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Days Into Campaign, LGBT Advocates Raise Questions About Candidate For District Attorney

Courtesy of Friends of Turahn Jenkins
Turahn Jenkins announced his candidacy July 2. He was under fire within days

Turahn Jenkins announced his bid to challenge Allegheny County District Attorney Stephen Zappala on July 2. Less than a week later, some of the progressive activists who initially supported him are calling on him to withdraw, citing Jenkins' ties to a church with deeply conservative views on abortion and homosexuality.

"I don't think there's a bridge there ... that would lead to folks feeling comfortable supporting him," said Maria Montano, a Pittsburgh activist for LGBT issues and other causes. "He needs to withdraw his candidacy and he needs to ... learn about other folks' lived experiences."

"If we can't trust you to confront the leadership of your church over something so deeply personal for us in terms of being treated as a human being," she added, "then how can we trust you to confront the powers in our county that continually allow young black men to die in our streets?"

Jenkins' candidacy arose in the aftermath of the death of Antwon Rose, who was gunned down by an East Pittsburgh police officer on June 19 while trying to flee a car that had been pulled over. Rose was unarmed. Zappala has since charged that officer, Michael Rosfeld, with criminal homicide, but the case fueled long-simmering doubts about Zappala's willingnes to prosecute police. Jenkins, a top official in the public defender's office, was initially welcomed by progressive activists.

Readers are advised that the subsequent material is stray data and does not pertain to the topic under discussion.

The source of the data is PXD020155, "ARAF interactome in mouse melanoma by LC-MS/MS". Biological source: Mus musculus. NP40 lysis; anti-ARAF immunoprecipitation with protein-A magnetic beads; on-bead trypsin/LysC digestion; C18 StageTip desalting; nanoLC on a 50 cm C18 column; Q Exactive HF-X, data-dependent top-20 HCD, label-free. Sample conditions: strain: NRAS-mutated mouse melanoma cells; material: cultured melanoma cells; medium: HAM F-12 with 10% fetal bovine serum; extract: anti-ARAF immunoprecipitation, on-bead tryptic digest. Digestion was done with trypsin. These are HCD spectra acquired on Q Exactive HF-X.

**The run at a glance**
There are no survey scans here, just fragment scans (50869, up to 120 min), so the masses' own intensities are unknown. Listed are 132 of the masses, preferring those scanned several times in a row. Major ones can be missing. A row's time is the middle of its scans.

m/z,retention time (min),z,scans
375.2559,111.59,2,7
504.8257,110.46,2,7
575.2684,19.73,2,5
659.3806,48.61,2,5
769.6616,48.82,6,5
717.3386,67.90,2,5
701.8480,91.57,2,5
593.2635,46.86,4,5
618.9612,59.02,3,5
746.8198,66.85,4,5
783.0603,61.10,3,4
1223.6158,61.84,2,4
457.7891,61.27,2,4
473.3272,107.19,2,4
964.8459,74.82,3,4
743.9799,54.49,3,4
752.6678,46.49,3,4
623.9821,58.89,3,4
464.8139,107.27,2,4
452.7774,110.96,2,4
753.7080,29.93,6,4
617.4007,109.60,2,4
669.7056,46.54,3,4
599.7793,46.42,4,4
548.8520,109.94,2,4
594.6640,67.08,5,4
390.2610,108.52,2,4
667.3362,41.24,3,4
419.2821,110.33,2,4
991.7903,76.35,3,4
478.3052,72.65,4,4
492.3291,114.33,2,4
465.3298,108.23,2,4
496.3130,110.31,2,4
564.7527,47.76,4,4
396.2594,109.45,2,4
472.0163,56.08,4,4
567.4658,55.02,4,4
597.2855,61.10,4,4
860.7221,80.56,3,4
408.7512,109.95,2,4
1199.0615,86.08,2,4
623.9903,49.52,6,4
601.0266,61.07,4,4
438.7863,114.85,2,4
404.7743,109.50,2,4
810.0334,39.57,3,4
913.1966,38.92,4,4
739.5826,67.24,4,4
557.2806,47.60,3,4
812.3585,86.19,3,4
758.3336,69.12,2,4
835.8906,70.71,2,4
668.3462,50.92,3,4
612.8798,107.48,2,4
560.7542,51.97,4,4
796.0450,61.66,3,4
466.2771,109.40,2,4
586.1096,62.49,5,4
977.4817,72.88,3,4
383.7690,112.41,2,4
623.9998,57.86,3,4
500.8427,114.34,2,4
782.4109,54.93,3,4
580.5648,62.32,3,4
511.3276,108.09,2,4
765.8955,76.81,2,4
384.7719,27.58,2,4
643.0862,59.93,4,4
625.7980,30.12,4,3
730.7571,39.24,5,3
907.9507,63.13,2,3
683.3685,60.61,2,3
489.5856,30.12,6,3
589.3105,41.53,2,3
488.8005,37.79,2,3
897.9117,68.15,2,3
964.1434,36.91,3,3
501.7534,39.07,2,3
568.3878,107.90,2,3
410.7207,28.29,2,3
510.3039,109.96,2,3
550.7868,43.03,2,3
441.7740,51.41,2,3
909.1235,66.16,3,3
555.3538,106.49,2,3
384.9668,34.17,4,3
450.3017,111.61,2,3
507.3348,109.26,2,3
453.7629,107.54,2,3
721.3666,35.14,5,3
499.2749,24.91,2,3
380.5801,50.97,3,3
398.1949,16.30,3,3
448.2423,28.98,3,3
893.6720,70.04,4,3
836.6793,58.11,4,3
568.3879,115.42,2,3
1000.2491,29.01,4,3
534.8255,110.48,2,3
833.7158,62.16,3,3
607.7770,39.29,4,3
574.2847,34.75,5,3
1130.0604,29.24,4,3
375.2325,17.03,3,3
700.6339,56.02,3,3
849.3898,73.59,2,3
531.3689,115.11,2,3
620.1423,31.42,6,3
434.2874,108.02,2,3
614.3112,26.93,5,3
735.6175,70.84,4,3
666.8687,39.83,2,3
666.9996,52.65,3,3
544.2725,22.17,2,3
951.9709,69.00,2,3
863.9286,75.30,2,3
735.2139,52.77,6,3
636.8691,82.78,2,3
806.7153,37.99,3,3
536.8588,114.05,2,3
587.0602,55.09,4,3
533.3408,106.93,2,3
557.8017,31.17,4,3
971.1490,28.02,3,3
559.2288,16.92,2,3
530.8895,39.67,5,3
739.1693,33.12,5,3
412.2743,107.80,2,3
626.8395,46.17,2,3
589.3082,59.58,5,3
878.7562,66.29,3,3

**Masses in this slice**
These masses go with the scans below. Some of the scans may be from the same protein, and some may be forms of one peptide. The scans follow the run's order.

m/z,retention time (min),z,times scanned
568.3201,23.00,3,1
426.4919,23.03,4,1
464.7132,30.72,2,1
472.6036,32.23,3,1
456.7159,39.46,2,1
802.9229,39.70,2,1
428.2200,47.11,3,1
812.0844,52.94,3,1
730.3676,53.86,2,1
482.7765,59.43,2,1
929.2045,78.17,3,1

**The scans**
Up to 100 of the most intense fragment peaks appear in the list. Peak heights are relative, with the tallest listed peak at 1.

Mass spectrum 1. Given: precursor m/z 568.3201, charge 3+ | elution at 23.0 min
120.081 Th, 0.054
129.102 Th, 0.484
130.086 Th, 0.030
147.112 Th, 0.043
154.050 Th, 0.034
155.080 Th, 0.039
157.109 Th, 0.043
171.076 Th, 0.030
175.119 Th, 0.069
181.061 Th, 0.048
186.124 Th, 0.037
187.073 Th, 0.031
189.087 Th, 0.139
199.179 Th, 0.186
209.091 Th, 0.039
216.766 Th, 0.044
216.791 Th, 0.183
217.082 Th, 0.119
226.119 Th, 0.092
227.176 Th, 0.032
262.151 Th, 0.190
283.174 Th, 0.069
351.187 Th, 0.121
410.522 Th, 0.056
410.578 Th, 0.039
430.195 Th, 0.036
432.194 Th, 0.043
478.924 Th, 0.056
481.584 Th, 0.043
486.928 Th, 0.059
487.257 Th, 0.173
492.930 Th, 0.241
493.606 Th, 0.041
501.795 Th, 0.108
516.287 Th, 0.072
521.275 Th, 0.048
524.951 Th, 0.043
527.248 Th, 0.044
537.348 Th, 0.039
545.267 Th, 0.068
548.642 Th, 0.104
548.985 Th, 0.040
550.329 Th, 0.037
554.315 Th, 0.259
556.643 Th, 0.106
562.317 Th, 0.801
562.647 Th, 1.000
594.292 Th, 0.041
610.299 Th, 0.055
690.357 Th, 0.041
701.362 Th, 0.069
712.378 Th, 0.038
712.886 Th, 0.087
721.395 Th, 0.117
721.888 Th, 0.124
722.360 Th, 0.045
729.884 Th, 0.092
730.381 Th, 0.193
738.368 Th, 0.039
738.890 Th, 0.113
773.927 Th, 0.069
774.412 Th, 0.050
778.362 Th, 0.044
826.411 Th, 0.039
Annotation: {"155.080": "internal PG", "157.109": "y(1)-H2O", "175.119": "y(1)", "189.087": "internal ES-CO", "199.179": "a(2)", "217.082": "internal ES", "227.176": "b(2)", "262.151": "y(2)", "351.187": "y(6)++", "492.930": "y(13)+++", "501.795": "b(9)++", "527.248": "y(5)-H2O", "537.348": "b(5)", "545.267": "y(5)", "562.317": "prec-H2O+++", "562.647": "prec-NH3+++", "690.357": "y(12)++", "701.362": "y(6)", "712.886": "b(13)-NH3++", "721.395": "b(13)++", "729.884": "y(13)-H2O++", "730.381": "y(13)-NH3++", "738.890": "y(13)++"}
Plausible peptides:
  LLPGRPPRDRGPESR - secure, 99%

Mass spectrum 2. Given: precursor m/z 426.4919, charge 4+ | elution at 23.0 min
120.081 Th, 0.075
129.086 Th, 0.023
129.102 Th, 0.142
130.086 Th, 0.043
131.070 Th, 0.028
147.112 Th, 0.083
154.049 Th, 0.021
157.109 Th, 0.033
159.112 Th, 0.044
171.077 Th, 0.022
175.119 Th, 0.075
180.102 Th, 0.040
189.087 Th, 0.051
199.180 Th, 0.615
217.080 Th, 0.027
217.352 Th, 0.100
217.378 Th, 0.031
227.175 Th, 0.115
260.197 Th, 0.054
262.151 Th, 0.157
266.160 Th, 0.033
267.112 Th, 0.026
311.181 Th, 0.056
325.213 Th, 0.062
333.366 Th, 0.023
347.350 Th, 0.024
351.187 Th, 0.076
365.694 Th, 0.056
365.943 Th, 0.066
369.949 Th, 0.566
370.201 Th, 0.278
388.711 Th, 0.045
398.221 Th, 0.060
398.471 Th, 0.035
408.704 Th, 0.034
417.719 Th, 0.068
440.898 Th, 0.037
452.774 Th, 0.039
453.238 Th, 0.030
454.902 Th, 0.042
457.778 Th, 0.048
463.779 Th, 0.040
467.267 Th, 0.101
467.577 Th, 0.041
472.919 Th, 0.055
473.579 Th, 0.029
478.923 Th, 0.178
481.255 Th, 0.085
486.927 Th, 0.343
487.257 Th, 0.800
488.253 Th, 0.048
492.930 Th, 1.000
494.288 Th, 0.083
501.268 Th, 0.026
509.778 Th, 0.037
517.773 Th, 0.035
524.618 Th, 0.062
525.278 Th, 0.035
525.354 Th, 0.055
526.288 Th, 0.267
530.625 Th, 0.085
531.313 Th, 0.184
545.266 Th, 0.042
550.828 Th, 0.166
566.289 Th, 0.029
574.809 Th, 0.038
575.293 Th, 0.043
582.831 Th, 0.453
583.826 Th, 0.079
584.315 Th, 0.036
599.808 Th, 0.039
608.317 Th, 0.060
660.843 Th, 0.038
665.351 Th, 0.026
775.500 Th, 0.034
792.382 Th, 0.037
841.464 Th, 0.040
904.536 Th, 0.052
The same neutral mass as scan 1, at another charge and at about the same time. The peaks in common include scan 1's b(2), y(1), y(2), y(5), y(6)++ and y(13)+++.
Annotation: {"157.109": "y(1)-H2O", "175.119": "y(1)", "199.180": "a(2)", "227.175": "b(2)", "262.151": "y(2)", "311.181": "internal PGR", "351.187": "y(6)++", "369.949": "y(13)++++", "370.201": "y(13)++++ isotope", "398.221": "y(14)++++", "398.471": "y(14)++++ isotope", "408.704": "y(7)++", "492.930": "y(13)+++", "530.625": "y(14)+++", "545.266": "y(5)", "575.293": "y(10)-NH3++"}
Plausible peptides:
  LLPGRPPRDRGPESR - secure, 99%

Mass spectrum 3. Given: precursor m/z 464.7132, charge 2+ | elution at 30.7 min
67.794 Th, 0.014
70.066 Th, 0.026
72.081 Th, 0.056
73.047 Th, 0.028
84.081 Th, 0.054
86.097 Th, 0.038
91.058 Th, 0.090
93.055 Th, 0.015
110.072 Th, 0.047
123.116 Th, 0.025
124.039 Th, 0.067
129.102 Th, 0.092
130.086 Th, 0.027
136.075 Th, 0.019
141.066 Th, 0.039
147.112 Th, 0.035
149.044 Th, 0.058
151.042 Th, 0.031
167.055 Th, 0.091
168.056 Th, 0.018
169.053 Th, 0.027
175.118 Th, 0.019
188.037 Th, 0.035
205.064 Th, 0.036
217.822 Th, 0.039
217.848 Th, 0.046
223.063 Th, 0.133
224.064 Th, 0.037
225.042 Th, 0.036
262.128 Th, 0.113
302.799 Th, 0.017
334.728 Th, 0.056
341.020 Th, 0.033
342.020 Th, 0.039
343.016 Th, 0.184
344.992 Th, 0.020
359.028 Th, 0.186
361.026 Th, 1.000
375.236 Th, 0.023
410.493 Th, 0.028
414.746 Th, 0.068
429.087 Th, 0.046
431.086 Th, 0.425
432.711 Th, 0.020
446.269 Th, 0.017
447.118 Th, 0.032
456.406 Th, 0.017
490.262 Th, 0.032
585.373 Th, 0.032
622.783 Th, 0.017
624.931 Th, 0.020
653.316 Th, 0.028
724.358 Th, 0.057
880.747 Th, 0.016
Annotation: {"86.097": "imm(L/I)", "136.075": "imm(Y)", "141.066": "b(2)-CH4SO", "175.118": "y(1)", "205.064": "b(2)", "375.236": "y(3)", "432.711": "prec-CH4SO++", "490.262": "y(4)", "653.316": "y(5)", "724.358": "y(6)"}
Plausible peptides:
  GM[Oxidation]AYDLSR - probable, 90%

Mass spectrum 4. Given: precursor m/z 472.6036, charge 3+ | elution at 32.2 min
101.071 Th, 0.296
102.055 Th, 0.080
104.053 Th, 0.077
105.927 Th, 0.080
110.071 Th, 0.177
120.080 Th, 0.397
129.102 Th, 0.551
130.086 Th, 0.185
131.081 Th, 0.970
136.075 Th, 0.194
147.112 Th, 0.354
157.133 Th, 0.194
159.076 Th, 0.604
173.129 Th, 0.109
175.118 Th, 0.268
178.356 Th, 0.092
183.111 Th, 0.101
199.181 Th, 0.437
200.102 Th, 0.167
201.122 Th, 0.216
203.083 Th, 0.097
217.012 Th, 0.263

But questions have been raised about his ties to the Bible Chapel Church, a socially conservative faith with churches in Wilkinsburg and four other Western Pennsylvania communities. Montano hadn't heard of the church, but said it wasn't hard to visit its website and find content hostile to homosexuality, which Bible Chapel describes as a sin and an "attack on [God's] design" -- one that "can be tamed." The church also touts a partnership with the Human Coalition, which operates a "Womens Mobile Unit," which seeks to dissuade "abortion-determined women" from terminating their pregnancies by using ultrasounds and "Christ-centered encouragement."

Often referred to as "crisis pregnancy centers," such operations have been repeatedly accused of misleading and browbeating women seeking an abortion.

Within a day of announcing his campaign, Jenkins was queried on Twitter about his beliefs on homosexuality. Jenkins responded that he "believe[s] in equal protection under the law and equitable treatment for everyone. This must include protecting the LGBTQ+ community from discrimination, abuse, and unfair treatment by law enforcement or the justice system." He said he would require bias training for prosecutors and that "as a Christian I am called to love everyone unconditionally."

Jenkins also met Friday evening with activists who had concerns; Montano said she participated in the two-hour meeting by phone. After participants introduced themselves, she said, "Somebody called the question and asked, 'Do you believe being gay is a sin?' And he said, 'Yes, just like being an adulterer is a sin.'"

Montano's recollection was supported by other sources who did not want to be named. Sources said one activist left within minutes.

Montano said she was shocked.

"When someone says that who you are is a sin, a characteristic about yourself that you can't change is a sin, that is language that has been used in the past to justify so many horrible things," she said.